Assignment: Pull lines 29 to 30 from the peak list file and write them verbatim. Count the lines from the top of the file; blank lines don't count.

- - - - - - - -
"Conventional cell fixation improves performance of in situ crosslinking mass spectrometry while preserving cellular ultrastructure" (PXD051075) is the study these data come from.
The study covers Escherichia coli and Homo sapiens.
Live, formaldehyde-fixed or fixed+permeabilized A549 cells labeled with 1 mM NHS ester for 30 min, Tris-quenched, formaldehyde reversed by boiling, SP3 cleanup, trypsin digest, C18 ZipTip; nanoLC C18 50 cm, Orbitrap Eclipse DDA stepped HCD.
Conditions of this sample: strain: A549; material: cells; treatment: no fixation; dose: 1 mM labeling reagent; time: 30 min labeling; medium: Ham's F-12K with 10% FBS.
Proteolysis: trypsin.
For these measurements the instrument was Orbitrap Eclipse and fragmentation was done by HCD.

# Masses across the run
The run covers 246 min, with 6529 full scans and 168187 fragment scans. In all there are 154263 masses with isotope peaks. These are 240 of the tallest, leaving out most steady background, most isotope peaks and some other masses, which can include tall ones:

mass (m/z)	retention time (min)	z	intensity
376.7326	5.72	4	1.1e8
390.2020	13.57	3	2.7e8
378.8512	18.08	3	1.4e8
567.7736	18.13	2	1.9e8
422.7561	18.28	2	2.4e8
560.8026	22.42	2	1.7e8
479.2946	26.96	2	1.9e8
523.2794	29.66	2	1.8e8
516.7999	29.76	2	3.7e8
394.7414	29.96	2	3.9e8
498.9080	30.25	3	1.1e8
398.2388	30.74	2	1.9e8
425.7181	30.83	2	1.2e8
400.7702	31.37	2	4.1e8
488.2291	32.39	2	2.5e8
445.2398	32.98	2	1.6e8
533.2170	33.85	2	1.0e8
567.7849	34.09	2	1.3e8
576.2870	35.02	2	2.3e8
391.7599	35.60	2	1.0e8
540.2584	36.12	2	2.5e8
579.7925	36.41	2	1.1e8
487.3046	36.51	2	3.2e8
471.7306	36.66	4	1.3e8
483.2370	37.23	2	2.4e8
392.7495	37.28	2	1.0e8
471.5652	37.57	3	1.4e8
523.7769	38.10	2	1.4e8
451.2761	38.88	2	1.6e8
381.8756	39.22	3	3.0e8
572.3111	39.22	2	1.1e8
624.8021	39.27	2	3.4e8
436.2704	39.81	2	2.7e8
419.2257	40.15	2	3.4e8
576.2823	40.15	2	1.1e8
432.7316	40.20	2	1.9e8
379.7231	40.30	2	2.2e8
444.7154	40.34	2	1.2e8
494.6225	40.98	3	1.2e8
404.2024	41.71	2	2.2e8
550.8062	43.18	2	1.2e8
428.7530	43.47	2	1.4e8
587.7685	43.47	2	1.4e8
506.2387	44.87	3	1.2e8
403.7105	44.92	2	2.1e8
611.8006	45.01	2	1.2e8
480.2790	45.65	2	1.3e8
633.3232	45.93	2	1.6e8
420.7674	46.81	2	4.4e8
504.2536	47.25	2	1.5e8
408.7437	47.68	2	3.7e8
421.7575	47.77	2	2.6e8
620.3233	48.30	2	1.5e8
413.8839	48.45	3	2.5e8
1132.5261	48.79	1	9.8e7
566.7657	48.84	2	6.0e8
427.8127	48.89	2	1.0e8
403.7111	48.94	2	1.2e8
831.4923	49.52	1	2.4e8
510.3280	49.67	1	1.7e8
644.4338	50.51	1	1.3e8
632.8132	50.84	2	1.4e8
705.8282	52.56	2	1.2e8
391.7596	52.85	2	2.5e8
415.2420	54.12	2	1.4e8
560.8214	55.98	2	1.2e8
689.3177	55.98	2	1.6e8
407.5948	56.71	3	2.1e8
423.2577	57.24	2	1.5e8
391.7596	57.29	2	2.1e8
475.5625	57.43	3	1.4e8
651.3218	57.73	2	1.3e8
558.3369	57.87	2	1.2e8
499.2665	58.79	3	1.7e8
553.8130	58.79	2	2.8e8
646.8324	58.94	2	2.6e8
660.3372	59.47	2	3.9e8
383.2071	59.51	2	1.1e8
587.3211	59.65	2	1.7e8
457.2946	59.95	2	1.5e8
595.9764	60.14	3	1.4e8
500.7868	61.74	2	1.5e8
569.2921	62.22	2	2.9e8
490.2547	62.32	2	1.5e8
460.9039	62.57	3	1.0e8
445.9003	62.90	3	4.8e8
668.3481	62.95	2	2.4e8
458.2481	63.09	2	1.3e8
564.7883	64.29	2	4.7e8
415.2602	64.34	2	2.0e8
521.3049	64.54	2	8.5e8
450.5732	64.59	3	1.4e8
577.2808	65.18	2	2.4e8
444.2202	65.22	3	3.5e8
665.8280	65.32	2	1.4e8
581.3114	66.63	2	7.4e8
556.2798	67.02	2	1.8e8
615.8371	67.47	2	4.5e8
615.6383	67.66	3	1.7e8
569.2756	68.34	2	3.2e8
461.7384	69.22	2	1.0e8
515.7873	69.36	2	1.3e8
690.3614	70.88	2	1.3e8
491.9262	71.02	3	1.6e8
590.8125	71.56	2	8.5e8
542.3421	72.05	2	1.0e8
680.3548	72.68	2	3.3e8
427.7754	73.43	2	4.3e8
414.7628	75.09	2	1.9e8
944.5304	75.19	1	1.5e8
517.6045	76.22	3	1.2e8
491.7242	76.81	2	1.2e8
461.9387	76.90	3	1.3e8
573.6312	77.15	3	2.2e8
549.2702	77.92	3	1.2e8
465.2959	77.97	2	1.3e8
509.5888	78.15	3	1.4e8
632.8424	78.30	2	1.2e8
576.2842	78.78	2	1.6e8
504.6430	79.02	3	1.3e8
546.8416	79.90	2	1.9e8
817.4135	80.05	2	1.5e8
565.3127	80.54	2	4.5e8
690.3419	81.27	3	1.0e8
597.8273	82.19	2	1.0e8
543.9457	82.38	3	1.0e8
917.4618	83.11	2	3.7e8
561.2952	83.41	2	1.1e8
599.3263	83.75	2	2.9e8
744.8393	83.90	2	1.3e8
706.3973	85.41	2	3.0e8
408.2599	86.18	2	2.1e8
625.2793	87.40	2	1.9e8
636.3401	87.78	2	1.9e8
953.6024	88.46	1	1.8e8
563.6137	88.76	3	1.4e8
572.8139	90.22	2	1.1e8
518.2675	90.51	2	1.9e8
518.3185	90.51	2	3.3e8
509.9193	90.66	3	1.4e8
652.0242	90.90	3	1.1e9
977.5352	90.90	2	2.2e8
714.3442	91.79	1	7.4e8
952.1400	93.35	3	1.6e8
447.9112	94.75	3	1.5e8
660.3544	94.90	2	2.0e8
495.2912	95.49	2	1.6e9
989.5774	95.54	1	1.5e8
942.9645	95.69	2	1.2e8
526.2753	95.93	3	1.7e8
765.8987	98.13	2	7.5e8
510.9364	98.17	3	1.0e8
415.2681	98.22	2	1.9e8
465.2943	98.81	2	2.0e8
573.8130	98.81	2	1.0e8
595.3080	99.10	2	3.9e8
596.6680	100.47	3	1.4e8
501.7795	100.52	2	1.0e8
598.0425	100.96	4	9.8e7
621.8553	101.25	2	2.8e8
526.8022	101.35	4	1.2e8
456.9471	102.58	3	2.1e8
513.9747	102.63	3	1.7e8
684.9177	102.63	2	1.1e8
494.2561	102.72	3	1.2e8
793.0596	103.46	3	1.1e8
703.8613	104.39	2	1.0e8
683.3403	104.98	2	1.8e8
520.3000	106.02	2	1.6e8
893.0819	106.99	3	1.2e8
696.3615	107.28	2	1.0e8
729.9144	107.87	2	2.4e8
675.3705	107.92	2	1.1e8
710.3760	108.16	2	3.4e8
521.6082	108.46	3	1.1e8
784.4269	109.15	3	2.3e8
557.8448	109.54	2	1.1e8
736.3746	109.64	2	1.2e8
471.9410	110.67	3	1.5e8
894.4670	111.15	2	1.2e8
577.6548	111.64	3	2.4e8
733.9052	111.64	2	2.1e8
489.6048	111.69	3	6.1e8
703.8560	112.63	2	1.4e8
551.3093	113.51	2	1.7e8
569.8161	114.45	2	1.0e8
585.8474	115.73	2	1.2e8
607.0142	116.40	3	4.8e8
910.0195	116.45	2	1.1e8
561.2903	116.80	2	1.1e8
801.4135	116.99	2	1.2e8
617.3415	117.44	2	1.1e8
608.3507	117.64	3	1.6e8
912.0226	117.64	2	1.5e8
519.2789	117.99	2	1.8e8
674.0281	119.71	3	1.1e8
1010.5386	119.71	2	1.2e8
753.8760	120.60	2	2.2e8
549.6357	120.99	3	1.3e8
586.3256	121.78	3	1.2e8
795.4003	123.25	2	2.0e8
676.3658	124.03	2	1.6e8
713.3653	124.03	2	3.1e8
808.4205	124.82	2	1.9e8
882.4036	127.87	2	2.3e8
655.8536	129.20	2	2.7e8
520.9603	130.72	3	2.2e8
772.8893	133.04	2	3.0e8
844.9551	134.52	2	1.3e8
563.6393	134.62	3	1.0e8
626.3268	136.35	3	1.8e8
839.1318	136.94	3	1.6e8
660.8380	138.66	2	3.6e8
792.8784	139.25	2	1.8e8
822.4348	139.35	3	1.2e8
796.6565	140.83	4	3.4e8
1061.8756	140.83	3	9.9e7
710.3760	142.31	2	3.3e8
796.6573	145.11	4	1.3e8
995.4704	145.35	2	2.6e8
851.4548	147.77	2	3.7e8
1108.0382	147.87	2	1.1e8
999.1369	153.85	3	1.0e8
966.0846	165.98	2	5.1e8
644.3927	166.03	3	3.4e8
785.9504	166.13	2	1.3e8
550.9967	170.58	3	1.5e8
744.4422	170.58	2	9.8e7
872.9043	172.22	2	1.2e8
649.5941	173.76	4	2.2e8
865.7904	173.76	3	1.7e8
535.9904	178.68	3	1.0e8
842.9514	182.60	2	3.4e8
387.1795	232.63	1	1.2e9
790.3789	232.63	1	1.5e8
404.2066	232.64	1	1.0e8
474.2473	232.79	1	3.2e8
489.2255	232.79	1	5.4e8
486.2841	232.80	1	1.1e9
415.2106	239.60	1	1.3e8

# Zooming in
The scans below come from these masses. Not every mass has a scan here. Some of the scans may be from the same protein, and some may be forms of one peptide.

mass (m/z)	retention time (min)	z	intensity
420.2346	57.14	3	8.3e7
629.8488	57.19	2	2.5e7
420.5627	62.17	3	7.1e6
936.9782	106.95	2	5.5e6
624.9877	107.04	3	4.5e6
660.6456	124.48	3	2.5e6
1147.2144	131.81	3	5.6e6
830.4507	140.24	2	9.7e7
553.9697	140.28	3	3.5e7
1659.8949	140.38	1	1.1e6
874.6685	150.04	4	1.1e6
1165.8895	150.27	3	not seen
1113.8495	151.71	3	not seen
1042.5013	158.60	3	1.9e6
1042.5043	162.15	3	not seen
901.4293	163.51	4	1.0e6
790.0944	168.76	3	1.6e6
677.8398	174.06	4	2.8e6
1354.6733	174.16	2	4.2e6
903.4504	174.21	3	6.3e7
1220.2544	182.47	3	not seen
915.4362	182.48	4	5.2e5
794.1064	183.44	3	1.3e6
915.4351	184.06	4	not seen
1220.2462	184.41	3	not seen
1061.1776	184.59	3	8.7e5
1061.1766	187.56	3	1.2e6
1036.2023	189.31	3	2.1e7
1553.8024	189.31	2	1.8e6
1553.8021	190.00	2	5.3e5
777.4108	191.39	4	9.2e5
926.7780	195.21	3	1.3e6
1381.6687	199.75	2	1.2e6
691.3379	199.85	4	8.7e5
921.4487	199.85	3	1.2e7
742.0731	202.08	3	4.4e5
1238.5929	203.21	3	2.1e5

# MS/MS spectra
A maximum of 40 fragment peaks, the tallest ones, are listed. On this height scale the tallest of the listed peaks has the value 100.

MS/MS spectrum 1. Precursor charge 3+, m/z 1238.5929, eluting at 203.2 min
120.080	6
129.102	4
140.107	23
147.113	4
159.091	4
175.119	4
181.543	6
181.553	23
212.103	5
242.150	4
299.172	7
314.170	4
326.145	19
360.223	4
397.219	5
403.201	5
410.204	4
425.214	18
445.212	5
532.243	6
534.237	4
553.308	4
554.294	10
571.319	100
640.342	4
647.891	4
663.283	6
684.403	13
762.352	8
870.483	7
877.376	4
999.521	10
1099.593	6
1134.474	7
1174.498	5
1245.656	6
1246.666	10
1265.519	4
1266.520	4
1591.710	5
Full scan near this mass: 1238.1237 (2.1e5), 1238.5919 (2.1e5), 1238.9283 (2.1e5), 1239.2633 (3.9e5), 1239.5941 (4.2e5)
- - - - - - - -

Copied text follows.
391.7599	35.60	2	1.0e8
540.2584	36.12	2	2.5e8